As we hoped, the Republican tax legislation improved as it moved through Congress. Harmful ideas such as eliminating the adoption tax credit were abandoned. Some tax relief for the working poor was added. The final bill should increase investment, reduce the distortionary effect of tax breaks, and lighten the especially excessive burden that the federal government puts on parents. While the bill is nobody’s idea of perfection, it is nonetheless a solid accomplishment and we are glad that Congress is moving quickly to pass it.
Our 35 percent corporate tax rate has stayed in place for decades as our major trading partners cut their rates. The new tax rate of 21 percent should help us compete better for capital. Allowing businesses to write off the cost of investments more rapidly is another pro-growth win in the bill.
The legislation rightly pares back two major deductions: the ones for mortgage interest, which will be capped at mortgages of $750,000 rather than the current $1 million, and for state and local taxes, which will be capped at $10,000 rather than being unlimited. In both cases we would have preferred more aggressive action, but the more moderate course chosen has the virtue of reducing the number of people who will face tax increases thanks to the bill. If some high-income households react to this change by leaving high-tax states, perhaps those states will in turn be moved to rethink their policies.
The bill’s major contribution to tax simplification is the expansion of the standard deduction. That expansion will make tax deductions less important: Only a small percentage of taxpayers will find it worthwhile to itemize. The bill also reduces the number of people who will have to calculate their taxes twice, by limiting the reach of the alternative minimum tax.
Thanks largely to the interventions of Senators Marco Rubio and Mike Lee, the legislation expands the child tax credit. We have long favored a large tax credit for children as the most practical way to remedy a disparity in our old-age entitlements: They overtax parents, who pay the same tax rates and get the same benefits as childless adults no matter how much they have contributed to those programs by raising children.
The House bill eliminated the dependent exemption and expanded the child credit by roughly enough to make up for it. Very roughly: A lot of families would have paid higher taxes. The Senate bill included a real expansion, worth about $400 per child for families in the middle of the middle class. Senators Lee and Rubio argued that the credit should apply against payroll taxes as well as income taxes. Most Republicans in Congress, unfortunately, remain wedded to the peculiar belief that relief from income taxes is wonderful but relief from payroll taxes is welfare. Senator Rubio had to threaten to vote against the bill to secure a little payroll-tax relief for families with earnings too low to pay much income tax.
Republicans added a repeal of the individual mandate — the fines Obamacare puts on people who refuse to buy health insurance that complies with its regulations. That step will be a boon for people who have been priced out of the market by regulations and then fined on top of it. Ending the mandate is unlikely to lead to as many people going uninsured as the Congressional Budget Office says. By the same token, it won’t save the federal government nearly as much money in insurance subsidies.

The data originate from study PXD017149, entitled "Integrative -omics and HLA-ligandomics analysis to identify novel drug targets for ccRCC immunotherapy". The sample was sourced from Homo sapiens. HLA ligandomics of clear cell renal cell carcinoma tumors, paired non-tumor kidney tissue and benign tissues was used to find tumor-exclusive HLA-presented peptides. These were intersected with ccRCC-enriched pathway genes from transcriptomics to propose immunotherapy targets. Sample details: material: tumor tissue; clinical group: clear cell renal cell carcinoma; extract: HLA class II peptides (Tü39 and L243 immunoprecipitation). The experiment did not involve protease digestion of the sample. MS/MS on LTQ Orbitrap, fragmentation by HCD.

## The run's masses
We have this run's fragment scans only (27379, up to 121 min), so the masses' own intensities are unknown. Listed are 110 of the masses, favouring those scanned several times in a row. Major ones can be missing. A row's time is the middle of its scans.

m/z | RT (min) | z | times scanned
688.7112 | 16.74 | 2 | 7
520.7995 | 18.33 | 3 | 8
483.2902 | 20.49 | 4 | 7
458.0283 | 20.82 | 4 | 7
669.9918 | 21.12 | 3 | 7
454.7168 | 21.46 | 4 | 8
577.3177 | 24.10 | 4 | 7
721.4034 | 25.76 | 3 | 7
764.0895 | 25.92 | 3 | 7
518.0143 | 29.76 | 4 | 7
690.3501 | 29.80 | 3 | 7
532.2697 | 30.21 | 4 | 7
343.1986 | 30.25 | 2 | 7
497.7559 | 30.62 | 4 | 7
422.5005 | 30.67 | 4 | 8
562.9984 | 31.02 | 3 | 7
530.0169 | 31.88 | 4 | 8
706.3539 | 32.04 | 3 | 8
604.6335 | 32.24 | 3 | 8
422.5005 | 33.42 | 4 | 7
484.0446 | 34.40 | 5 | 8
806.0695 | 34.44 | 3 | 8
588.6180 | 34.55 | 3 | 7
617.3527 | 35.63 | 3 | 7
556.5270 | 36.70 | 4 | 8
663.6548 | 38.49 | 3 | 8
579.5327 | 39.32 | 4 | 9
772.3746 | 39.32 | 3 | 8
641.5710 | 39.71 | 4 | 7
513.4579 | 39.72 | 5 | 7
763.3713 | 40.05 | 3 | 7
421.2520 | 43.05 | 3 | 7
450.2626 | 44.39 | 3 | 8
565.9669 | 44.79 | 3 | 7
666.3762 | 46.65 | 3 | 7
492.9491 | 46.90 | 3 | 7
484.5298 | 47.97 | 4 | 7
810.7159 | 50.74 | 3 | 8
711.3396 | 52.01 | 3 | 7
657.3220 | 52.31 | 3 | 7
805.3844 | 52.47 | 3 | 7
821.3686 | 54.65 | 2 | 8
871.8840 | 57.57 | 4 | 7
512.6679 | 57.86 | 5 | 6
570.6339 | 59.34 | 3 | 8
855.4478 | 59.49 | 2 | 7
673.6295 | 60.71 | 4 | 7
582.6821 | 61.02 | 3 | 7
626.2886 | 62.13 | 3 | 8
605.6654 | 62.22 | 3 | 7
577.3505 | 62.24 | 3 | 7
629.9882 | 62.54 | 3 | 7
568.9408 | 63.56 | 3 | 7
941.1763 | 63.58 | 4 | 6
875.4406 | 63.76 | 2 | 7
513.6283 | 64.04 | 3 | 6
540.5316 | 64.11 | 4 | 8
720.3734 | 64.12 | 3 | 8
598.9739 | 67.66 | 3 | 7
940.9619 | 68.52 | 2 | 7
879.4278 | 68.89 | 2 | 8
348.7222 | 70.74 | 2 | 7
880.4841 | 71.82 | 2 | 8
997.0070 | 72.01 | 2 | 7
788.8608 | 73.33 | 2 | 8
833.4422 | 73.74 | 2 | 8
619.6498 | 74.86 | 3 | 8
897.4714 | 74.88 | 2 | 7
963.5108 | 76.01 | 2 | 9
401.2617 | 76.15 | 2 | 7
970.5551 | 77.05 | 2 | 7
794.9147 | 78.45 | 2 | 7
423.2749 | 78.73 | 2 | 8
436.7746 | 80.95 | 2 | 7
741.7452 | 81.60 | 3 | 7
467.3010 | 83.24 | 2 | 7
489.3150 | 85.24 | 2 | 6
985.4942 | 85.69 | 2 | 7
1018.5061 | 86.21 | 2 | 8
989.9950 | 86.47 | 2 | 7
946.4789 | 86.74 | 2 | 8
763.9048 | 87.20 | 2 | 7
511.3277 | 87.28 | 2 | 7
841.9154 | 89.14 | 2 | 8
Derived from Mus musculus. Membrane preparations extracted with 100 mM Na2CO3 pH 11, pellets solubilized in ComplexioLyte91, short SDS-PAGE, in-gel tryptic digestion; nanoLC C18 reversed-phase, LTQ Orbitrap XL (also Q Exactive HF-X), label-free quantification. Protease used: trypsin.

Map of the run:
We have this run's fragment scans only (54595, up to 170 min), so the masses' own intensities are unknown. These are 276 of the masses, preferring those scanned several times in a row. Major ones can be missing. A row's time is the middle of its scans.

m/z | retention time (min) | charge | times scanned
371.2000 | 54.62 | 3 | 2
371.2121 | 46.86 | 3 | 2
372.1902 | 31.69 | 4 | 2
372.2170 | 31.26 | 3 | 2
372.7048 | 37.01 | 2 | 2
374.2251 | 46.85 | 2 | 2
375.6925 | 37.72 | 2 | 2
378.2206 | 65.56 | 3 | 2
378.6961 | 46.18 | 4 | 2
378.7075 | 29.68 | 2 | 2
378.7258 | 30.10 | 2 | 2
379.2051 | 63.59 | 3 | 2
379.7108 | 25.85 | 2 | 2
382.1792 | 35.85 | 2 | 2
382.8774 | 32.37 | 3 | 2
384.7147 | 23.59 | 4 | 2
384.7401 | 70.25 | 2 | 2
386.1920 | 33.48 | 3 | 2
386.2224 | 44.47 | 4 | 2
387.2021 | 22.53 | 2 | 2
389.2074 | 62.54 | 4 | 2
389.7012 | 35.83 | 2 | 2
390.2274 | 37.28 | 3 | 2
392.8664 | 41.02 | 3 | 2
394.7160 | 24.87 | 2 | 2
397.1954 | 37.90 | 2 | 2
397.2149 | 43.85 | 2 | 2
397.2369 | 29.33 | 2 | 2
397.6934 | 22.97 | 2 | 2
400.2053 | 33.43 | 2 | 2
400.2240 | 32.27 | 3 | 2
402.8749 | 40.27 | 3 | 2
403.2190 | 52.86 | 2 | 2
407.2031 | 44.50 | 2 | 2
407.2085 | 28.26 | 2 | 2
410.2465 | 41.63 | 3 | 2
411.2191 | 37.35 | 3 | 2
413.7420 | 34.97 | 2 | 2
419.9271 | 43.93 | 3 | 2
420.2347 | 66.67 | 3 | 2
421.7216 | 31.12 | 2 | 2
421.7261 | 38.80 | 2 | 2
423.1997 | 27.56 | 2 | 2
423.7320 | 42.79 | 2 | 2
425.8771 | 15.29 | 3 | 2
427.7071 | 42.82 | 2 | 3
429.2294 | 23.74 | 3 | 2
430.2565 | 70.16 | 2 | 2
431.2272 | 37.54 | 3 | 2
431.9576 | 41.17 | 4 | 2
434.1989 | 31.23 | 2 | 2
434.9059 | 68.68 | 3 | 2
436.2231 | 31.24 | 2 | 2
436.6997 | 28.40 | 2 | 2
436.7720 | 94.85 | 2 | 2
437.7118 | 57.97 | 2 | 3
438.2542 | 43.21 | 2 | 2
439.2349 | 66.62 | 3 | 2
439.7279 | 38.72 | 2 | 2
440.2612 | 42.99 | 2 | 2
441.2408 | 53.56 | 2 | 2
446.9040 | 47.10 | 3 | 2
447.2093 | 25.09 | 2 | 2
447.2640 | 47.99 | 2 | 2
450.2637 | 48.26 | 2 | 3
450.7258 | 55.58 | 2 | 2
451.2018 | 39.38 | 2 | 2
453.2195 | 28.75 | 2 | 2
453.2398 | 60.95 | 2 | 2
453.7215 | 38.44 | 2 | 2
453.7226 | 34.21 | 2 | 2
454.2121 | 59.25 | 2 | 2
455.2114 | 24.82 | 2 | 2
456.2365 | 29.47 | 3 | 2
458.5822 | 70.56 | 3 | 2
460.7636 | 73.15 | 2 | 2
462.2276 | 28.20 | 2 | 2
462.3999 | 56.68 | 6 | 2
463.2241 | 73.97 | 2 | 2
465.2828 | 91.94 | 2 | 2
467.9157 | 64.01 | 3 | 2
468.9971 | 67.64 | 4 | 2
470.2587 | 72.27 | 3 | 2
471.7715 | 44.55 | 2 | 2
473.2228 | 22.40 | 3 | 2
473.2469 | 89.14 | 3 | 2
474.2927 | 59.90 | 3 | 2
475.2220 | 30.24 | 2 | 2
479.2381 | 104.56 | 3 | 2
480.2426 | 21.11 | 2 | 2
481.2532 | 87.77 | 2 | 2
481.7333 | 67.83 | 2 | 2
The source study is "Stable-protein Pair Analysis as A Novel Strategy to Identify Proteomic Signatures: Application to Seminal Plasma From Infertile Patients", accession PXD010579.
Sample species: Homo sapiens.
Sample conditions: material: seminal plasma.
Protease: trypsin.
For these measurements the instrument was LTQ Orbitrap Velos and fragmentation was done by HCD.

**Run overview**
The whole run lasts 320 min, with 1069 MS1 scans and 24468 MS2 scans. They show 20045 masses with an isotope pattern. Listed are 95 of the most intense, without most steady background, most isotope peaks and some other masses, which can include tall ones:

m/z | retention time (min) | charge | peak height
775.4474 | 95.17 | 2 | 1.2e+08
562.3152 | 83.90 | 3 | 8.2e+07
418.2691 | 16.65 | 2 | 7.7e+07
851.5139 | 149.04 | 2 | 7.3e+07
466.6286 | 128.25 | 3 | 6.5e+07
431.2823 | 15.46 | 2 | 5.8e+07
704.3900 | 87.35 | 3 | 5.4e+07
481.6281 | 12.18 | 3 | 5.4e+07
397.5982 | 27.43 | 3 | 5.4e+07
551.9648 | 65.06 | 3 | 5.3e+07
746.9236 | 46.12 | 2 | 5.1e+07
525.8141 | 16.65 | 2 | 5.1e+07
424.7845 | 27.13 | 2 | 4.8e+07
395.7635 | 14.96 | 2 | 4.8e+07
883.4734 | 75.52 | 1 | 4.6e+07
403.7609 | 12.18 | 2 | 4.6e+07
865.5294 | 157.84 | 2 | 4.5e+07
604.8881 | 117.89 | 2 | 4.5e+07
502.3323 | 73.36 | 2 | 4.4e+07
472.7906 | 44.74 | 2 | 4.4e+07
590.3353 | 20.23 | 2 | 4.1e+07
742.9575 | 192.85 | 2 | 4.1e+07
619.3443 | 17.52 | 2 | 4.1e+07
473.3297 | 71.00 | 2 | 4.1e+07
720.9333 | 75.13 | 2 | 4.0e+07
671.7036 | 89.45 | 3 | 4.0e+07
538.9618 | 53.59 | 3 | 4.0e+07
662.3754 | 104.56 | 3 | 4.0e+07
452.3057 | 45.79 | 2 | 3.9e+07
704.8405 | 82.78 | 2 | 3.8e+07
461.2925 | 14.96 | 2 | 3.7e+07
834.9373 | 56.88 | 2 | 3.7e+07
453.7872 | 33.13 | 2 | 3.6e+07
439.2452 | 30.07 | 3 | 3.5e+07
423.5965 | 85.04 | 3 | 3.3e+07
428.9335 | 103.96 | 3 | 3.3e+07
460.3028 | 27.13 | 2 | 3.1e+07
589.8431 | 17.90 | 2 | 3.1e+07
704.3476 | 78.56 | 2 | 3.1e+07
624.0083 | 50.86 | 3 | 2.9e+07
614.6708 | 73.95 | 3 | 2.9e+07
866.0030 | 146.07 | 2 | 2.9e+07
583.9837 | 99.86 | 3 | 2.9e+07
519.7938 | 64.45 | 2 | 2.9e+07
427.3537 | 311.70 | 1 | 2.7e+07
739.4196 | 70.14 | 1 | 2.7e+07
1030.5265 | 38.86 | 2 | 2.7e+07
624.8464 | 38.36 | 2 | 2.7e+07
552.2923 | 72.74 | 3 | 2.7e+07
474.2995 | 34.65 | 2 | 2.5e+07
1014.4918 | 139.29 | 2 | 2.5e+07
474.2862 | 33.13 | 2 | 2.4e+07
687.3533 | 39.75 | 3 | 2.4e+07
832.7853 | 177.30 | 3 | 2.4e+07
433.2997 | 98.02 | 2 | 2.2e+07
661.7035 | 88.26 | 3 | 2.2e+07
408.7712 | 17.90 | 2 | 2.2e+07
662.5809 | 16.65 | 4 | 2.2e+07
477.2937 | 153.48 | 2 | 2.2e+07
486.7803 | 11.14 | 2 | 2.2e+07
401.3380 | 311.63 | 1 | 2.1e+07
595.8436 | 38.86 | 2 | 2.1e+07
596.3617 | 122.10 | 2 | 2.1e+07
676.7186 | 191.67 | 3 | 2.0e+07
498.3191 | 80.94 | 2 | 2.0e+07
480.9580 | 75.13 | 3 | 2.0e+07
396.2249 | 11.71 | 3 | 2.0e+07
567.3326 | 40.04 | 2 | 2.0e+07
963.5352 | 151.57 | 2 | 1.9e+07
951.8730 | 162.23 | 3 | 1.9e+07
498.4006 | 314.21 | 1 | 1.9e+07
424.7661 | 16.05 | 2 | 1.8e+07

Which brings us to the main drawback to the bill: its likely tendency to raise the national debt. Most Republicans say that the tax cut will generate so much extra growth that it will increase revenues. No economic model of the tax cut, not even any of the models produced by conservative economists, backs this claim. It is convenient, though, in letting Republicans offer tax cuts to various constituencies without having to impose any restraint on spending.
Better legislation would have held off on some tax cuts pending that restraint. The corporate tax cut could have been smaller while still marking a vast improvement. Pass-through businesses got, in general, a sweetheart deal in the legislation. The bill cuts tax rates on households making more than $500,000. Not even the editors of the Wall Street Journal, who crusaded for these tax-rate reductions, pretend that they will do anything significant to promote economic growth; and these households will benefit from many of the bill’s other provisions. (If they own stock, for example, they benefit from the corporate tax cut.) Without these excesses, the legislation could have promoted growth while providing more tax relief to parents and doing less to raise the deficit.
But while the tax cut is likely to increase the national debt over the next ten years, it is nearly a rounding error in comparison to the growth of entitlements. A tax code that places less of a burden on investment, by businesses and by parents, could be had without any increase in the debt; but it is worth having even in return for a modest increase.
Republicans are therefore justified in voting for this legislation and celebrating their victory. But only briefly. Many of the tax cuts in the bill are temporary, and Republicans will have to find the votes for future legislation to extend them or make them permanent. And their victory will not hold if they do not reform the entitlements. Perhaps someone could mention that fact to President Trump at the signing ceremony.